Every few years I refit my boat, building in a custom non-slip fibreglass floor that doesn’t get hot.
The main advantage of course is that I can run around all summer with no shoes AND I can place fish on the deck without running to grab a wet towel or throw a few buckets of water on the floor.
It is so important when landing a big fish that you take particular care of her and placing her on hot deck is a definite no no.
And when the fish hooked is a metre barra, you seriously don’t want to be fussing around cooling the deck!
So the best idea, for me anyway, is to build in a fibreglass boat deck that doesn’t get hot.
And when I posted a couple of pictures on facebook of me building the deck, plenty of people asked how to do it.
So I have prepared this video that takes you through the process step by step.
Now I am not an expert fibreglasser, so please excuse me if I am doing this incorrectly or using an old method etc.
I have done this every three or so years to each of my boats and I have my own process and if there is an easier way please feel free to share it.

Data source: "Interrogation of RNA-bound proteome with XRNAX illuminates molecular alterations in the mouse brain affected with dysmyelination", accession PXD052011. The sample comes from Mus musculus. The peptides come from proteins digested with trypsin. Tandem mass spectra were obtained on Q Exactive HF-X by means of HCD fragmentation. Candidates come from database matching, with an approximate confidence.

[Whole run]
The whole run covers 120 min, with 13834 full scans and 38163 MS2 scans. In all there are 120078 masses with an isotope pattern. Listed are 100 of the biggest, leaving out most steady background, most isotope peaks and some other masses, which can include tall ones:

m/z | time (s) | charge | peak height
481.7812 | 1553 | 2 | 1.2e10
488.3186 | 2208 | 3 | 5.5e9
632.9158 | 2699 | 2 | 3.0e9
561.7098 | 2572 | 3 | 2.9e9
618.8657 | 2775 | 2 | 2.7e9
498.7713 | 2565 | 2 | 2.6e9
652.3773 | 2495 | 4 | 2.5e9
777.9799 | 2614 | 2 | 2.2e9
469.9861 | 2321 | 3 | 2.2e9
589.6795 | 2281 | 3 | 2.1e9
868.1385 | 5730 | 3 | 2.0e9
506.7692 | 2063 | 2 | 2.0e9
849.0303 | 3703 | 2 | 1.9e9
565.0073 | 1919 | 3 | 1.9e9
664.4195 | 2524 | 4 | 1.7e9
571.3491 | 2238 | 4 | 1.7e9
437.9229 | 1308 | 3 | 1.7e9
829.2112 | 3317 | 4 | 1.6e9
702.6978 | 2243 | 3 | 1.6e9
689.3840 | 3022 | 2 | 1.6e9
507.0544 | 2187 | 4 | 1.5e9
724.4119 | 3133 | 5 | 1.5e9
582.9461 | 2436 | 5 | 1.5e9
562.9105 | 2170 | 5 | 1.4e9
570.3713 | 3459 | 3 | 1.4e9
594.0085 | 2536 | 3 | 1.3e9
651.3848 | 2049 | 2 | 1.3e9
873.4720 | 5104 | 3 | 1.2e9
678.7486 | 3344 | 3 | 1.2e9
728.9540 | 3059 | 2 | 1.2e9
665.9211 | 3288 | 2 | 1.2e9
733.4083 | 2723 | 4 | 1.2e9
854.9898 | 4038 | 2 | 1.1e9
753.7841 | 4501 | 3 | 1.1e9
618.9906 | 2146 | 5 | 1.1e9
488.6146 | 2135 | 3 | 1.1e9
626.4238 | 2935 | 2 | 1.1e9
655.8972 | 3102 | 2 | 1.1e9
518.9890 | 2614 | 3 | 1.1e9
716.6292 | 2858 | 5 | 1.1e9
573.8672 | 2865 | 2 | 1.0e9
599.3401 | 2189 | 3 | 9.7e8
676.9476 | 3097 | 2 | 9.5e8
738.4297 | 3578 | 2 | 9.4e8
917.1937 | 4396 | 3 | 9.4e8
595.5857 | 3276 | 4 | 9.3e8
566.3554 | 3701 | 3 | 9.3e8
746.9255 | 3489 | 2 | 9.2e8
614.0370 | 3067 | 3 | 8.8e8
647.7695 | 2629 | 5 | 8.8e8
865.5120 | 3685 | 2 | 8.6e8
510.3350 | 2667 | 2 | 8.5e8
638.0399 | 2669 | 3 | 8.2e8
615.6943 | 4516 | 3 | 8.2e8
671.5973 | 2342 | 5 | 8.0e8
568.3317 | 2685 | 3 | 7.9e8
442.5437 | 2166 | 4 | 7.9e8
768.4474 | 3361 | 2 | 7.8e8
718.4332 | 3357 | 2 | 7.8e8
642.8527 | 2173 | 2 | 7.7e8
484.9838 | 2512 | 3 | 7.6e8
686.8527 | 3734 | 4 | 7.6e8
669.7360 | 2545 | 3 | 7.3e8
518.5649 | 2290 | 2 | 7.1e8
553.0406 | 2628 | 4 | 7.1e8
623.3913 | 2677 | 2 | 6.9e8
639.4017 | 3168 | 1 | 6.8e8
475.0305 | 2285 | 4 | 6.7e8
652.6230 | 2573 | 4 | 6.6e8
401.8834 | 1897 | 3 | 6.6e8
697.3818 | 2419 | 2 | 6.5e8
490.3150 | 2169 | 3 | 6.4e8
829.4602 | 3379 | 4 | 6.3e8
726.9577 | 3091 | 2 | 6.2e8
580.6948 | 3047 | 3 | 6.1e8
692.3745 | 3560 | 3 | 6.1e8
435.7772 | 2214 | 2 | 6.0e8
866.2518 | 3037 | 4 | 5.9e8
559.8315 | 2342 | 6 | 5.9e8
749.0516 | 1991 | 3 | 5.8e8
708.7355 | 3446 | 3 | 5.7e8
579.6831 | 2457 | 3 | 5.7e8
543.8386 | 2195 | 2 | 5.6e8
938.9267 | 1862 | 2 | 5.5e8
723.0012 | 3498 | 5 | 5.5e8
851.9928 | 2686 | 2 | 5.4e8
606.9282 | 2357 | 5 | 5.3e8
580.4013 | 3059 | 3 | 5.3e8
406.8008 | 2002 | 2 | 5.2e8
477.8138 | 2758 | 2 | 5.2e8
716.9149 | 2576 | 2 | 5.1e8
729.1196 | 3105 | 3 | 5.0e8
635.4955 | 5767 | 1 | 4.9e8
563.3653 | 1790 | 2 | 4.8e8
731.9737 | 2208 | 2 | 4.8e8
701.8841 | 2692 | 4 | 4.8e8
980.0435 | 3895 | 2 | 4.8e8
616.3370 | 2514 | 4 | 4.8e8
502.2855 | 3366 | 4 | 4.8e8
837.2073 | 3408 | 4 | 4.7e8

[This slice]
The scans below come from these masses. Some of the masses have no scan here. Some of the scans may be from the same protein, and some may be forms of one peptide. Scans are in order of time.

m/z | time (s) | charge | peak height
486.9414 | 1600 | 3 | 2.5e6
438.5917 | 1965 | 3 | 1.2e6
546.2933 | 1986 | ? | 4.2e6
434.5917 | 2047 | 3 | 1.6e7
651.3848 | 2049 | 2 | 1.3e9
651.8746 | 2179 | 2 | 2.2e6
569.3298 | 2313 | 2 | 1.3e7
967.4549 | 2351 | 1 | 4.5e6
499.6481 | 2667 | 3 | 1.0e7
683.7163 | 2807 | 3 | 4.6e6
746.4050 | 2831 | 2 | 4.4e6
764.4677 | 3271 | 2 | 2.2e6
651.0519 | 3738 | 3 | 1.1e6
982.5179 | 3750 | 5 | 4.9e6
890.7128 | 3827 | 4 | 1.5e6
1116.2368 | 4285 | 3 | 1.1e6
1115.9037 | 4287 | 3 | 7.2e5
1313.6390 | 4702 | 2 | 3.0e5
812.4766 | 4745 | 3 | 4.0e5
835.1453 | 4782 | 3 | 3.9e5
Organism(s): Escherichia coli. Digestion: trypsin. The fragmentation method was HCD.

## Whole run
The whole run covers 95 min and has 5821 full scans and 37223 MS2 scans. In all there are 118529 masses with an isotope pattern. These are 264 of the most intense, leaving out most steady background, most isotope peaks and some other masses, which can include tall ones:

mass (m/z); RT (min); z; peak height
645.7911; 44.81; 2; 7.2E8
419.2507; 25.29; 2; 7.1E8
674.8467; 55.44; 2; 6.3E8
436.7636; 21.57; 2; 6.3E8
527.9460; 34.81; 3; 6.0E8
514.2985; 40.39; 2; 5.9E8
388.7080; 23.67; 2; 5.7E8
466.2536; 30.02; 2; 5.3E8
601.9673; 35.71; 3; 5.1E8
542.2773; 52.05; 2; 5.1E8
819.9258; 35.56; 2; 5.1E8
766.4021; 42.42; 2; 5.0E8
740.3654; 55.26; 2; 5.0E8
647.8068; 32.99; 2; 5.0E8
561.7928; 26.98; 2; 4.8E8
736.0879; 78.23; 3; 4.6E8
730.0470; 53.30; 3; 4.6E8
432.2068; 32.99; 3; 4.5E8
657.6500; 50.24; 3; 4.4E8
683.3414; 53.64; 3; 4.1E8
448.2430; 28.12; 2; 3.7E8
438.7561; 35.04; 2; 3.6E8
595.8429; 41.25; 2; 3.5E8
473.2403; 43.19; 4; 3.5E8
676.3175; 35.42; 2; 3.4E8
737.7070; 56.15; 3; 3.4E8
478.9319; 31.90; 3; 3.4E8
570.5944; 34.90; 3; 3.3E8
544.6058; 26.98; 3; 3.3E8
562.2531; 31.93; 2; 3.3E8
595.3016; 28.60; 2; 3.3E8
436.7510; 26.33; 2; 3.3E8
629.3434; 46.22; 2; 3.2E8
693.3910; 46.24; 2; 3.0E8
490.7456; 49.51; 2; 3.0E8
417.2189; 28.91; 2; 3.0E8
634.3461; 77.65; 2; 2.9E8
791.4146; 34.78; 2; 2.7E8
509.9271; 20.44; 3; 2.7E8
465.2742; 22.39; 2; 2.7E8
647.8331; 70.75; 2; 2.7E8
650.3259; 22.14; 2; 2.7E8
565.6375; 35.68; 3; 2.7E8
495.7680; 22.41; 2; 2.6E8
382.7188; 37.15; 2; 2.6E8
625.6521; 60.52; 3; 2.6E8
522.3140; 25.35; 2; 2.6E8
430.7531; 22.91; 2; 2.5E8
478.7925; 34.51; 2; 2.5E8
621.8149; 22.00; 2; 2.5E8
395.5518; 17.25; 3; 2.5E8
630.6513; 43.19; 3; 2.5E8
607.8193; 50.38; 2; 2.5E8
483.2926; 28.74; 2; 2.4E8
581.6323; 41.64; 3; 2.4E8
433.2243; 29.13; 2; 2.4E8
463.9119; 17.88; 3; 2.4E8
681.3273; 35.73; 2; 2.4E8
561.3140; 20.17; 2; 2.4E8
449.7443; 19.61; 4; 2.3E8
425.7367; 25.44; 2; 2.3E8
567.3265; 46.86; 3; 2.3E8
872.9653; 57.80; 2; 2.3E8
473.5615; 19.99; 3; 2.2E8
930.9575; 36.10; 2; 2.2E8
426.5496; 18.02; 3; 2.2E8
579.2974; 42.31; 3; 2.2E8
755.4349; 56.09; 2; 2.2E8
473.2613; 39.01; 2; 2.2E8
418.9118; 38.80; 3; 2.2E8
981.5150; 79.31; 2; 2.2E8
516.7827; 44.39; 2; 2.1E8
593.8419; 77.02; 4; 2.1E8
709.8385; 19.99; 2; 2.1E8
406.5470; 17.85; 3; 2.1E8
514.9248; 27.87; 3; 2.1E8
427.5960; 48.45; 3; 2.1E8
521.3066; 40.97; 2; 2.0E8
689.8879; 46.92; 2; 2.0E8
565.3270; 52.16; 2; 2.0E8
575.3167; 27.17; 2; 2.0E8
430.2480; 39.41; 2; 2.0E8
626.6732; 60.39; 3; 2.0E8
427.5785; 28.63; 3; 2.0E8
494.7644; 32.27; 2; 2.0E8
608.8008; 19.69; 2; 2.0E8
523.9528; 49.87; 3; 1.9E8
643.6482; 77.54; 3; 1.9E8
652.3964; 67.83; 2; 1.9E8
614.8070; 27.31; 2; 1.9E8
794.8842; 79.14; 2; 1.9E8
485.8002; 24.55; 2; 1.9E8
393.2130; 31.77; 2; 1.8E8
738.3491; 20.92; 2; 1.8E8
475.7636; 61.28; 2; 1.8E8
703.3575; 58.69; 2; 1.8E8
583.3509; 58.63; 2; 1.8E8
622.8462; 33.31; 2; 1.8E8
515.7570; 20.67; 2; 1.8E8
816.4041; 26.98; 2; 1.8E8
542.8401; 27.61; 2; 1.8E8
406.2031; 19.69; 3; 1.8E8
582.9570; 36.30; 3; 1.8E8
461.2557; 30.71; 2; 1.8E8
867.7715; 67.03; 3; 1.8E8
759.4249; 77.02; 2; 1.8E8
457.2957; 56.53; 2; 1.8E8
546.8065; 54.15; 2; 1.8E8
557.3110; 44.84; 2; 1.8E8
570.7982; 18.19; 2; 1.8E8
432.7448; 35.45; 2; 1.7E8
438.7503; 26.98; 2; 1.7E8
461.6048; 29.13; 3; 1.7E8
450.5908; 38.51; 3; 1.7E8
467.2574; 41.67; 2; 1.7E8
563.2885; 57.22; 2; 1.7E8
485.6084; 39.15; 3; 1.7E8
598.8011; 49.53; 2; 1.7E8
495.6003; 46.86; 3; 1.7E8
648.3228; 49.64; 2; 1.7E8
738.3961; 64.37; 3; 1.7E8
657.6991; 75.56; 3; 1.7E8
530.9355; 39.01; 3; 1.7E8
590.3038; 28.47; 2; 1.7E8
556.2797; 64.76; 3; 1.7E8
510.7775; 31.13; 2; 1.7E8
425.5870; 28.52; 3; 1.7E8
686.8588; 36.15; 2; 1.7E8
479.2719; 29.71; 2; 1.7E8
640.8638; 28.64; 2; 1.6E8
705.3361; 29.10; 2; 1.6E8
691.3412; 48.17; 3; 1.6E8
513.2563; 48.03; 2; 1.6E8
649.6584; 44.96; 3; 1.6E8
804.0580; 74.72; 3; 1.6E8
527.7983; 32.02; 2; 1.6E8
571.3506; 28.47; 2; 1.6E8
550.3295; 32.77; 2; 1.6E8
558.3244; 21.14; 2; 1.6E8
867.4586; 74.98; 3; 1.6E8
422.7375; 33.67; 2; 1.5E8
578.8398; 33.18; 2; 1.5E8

This is just how I do it and have been doing it for many years and it seems to work out OK.
To summarise the process…
First step is to cut out the old floor and use it as a template. If you are starting from scratch you may need to get a chippy mate to help.
I use marine grade ply as I find it lasts longer but I have used structural ply in the past and that works OK too.
Firstly I coat the underside with polyester resin to seal it.
I always thicken the resin with industrial talc or flattening agent just to get a nice and thick coat.
I use chopped matt glass and again thicken with talc for the top side, being careful to reseal the edges after I trim off the excess.
Finally I colour tint and thicken some flowcote and stipple roller it when wet so I get a nice rippled non-slip finish.
That is it in a nutshell.
As part of the upgrade we also got a new motor and some new electronics.
To find out why I chose the equipment I did, you can check out these later blog posts.